Q: Would you say that healthcare in France is reliable? Any preferred clinics or advice for expats?
A: Healthcare here is one of the best things about living here. Everyone is equal, pretty much, so there aren’t people who are sick and go untreated like in the U.S. Once you have your carte vitale you can go to the doctor any time and not pay a thing. Medicine, if prescribed by your doctor, is free as well – most of the time. I gave birth at a private hospital and it was a great experience.

 

Q: Did you secure a health insurance in the US or France?  What should be the essentials in the coverage for expats, in your opinion?
A: I’m a little different then most since I’m married to a French man, and get healthcare through him. Some of my expat friends who are American have international health insurance from their employer back in the U.S.

 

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Q: What was the most memorable about the packing and moving process to France? Which was the mover you chose and how was your experience with them?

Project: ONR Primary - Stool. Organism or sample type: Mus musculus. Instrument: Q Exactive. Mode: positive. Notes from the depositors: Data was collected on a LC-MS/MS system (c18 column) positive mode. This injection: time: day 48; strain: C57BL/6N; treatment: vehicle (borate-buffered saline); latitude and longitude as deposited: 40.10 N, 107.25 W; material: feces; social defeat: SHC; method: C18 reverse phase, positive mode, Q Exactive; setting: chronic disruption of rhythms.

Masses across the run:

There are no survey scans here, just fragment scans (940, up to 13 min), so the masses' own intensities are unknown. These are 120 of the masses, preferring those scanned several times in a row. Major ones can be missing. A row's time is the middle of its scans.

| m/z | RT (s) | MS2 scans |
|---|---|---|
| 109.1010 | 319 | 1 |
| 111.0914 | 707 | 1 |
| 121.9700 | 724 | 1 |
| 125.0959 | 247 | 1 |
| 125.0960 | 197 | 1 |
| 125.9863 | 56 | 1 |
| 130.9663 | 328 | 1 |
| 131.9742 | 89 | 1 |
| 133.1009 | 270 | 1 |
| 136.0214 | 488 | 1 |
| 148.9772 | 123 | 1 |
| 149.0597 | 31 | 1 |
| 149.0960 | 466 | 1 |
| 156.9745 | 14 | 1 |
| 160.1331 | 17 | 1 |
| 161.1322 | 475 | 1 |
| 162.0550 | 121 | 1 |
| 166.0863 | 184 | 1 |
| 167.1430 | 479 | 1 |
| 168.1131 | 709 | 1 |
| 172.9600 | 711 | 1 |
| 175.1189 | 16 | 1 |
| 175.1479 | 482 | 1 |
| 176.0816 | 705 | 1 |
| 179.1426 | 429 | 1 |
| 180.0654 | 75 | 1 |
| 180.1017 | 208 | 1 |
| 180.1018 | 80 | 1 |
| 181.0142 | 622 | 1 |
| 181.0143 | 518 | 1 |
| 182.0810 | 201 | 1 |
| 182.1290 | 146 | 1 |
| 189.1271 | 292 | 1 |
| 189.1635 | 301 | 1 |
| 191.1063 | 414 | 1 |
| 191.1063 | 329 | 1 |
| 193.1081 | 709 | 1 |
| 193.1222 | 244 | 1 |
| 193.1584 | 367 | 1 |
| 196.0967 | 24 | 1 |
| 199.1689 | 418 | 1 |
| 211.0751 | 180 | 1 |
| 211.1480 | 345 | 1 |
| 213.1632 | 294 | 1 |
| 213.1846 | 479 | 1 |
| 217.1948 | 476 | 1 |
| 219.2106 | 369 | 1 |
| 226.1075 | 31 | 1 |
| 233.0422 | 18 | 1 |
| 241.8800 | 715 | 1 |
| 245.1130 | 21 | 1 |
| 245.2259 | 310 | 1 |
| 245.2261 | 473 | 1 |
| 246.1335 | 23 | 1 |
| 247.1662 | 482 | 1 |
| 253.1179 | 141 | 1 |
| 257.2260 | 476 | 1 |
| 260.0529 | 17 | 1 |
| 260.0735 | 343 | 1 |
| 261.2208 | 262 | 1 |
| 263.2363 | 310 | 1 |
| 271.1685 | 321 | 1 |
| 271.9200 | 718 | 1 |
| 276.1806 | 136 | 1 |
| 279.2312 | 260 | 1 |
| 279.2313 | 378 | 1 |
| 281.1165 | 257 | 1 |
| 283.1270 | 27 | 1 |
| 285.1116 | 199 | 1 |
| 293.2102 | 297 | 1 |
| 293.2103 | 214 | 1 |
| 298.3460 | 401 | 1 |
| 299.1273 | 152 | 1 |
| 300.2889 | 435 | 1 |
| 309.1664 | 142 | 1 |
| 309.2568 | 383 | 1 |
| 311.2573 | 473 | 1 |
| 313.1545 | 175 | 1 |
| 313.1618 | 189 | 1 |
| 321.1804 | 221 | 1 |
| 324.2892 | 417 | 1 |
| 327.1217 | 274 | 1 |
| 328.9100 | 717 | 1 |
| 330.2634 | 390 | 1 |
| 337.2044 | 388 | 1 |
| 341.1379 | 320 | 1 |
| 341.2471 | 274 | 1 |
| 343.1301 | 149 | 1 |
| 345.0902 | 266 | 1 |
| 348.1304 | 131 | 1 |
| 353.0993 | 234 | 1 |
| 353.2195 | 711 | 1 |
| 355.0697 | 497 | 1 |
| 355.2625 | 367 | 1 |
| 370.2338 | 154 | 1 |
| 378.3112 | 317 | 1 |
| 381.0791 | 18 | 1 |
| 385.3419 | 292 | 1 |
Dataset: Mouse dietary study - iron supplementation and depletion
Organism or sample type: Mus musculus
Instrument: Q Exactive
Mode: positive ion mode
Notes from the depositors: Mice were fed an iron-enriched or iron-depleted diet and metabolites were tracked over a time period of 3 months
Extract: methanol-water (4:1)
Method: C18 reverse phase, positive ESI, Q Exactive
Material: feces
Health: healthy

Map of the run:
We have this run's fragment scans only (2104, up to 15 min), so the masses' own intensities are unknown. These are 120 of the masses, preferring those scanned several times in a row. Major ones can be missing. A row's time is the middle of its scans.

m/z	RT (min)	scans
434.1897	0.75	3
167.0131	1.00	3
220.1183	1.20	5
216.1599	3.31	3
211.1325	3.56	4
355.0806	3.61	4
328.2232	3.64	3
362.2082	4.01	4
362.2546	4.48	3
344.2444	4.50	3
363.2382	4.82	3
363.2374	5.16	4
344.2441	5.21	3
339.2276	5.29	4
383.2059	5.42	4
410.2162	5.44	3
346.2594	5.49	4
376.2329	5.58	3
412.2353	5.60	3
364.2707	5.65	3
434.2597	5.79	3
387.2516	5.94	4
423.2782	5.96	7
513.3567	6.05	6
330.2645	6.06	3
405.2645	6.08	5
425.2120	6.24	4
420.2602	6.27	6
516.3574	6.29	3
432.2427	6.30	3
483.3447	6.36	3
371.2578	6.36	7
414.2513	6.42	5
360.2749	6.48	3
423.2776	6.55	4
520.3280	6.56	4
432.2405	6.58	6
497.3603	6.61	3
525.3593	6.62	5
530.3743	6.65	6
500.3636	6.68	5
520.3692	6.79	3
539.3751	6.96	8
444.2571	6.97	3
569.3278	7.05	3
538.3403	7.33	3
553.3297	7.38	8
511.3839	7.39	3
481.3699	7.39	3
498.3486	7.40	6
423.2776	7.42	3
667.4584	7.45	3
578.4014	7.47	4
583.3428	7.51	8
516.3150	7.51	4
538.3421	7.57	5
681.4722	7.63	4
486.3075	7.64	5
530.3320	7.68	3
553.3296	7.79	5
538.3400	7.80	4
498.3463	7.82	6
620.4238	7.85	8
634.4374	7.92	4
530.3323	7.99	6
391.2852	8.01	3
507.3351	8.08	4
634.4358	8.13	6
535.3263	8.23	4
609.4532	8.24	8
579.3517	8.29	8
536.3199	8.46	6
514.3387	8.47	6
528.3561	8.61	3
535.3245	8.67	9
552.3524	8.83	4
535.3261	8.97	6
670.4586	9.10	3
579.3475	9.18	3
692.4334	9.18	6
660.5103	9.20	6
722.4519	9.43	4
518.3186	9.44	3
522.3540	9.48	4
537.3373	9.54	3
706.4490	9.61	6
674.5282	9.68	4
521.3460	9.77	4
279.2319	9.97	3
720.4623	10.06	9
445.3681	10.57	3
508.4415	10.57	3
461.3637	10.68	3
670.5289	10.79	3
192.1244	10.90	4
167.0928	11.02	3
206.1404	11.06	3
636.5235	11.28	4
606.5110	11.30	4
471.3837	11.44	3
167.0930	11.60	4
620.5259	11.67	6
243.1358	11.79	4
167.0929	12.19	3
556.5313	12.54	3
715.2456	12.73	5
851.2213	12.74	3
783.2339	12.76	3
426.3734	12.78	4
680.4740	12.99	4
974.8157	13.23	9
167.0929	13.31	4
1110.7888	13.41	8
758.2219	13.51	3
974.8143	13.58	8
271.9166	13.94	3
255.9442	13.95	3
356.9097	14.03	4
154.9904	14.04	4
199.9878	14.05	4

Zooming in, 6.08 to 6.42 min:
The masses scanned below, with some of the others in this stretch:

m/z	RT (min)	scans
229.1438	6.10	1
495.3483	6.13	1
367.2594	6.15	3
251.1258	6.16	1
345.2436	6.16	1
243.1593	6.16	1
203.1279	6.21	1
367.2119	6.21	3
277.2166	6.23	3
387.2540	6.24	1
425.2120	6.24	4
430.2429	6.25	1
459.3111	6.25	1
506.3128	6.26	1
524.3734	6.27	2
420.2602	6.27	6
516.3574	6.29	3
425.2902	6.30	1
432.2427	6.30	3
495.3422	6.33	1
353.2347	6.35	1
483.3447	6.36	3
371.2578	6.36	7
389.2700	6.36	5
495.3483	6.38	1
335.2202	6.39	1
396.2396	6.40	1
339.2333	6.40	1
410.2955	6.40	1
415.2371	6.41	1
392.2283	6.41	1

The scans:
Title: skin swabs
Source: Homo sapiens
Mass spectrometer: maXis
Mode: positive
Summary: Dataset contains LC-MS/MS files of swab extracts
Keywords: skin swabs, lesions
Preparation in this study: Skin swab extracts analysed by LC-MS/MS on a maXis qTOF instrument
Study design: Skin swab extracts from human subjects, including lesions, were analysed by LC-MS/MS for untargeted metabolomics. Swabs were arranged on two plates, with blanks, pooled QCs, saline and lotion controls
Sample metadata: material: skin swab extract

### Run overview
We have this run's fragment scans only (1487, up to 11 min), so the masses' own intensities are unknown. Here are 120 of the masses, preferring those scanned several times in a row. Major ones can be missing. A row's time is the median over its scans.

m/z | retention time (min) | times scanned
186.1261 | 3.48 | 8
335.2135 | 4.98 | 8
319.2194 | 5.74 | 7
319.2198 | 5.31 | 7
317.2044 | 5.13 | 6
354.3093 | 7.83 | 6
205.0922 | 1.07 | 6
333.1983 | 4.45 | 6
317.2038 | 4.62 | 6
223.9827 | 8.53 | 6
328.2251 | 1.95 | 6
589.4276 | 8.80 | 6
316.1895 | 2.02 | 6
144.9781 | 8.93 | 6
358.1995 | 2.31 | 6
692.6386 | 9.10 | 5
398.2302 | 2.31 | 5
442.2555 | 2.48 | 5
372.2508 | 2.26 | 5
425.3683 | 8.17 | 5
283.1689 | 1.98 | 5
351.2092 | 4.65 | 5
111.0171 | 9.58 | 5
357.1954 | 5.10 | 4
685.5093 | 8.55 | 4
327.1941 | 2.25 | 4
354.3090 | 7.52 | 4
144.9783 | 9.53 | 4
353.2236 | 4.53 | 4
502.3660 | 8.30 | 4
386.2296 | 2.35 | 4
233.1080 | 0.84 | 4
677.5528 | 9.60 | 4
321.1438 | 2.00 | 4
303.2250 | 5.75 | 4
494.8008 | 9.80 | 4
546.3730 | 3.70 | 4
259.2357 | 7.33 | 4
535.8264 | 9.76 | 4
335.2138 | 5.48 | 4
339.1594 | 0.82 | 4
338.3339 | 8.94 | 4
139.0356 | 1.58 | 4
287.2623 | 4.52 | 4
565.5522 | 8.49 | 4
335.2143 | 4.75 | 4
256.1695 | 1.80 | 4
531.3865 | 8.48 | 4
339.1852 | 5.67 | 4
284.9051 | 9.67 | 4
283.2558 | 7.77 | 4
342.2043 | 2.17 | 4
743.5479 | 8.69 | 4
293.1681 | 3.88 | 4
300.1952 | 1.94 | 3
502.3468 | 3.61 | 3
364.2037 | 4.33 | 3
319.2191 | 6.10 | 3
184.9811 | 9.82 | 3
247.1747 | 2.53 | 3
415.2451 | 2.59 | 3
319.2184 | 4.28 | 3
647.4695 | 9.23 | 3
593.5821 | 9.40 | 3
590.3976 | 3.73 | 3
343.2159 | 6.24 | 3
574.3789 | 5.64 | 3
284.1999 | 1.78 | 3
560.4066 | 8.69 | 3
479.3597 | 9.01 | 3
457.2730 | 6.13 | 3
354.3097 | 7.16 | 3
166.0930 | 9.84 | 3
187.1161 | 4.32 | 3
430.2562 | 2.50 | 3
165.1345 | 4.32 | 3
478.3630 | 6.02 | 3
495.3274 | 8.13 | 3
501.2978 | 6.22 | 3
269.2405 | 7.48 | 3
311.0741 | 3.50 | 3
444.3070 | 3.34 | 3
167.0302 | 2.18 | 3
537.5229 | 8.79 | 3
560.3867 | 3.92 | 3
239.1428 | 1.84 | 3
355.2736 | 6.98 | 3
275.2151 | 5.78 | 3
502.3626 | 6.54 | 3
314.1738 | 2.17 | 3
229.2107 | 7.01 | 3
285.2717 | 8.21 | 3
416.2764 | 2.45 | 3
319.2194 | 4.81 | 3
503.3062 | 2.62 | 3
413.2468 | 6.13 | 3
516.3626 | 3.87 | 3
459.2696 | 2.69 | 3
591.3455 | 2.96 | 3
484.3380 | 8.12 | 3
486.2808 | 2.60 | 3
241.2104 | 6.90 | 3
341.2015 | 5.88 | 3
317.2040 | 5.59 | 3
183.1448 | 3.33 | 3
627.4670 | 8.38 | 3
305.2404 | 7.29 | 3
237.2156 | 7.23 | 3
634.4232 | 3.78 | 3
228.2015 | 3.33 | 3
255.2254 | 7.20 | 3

A: I think the best part was realizing that I had a chance to start over in a new country. I remember the day we left feeling sad about leaving my family, but also tremendously excited about starting my life as a newlywed in France.  
My husband was on a contract in the U.S. with his company in France so they were the ones who dealt with the move.

 

Q: What is the biggest challenge that you have faced as a new expat?
A: The biggest challenge was that I didn’t speak a word of French when I arrived. Learning French has been the biggest hurdle to overcome. It has taken time, but I think my French is decent now, so says my husband.

 

Q: What do you think are the positive and negative sides of living in France?
A: There are so many positive things about living in France – the food is amazing, the quality of life is exceptional, and things are affordable. I would say the thing I find myself complaining about the most is that it’s not the country of convenience.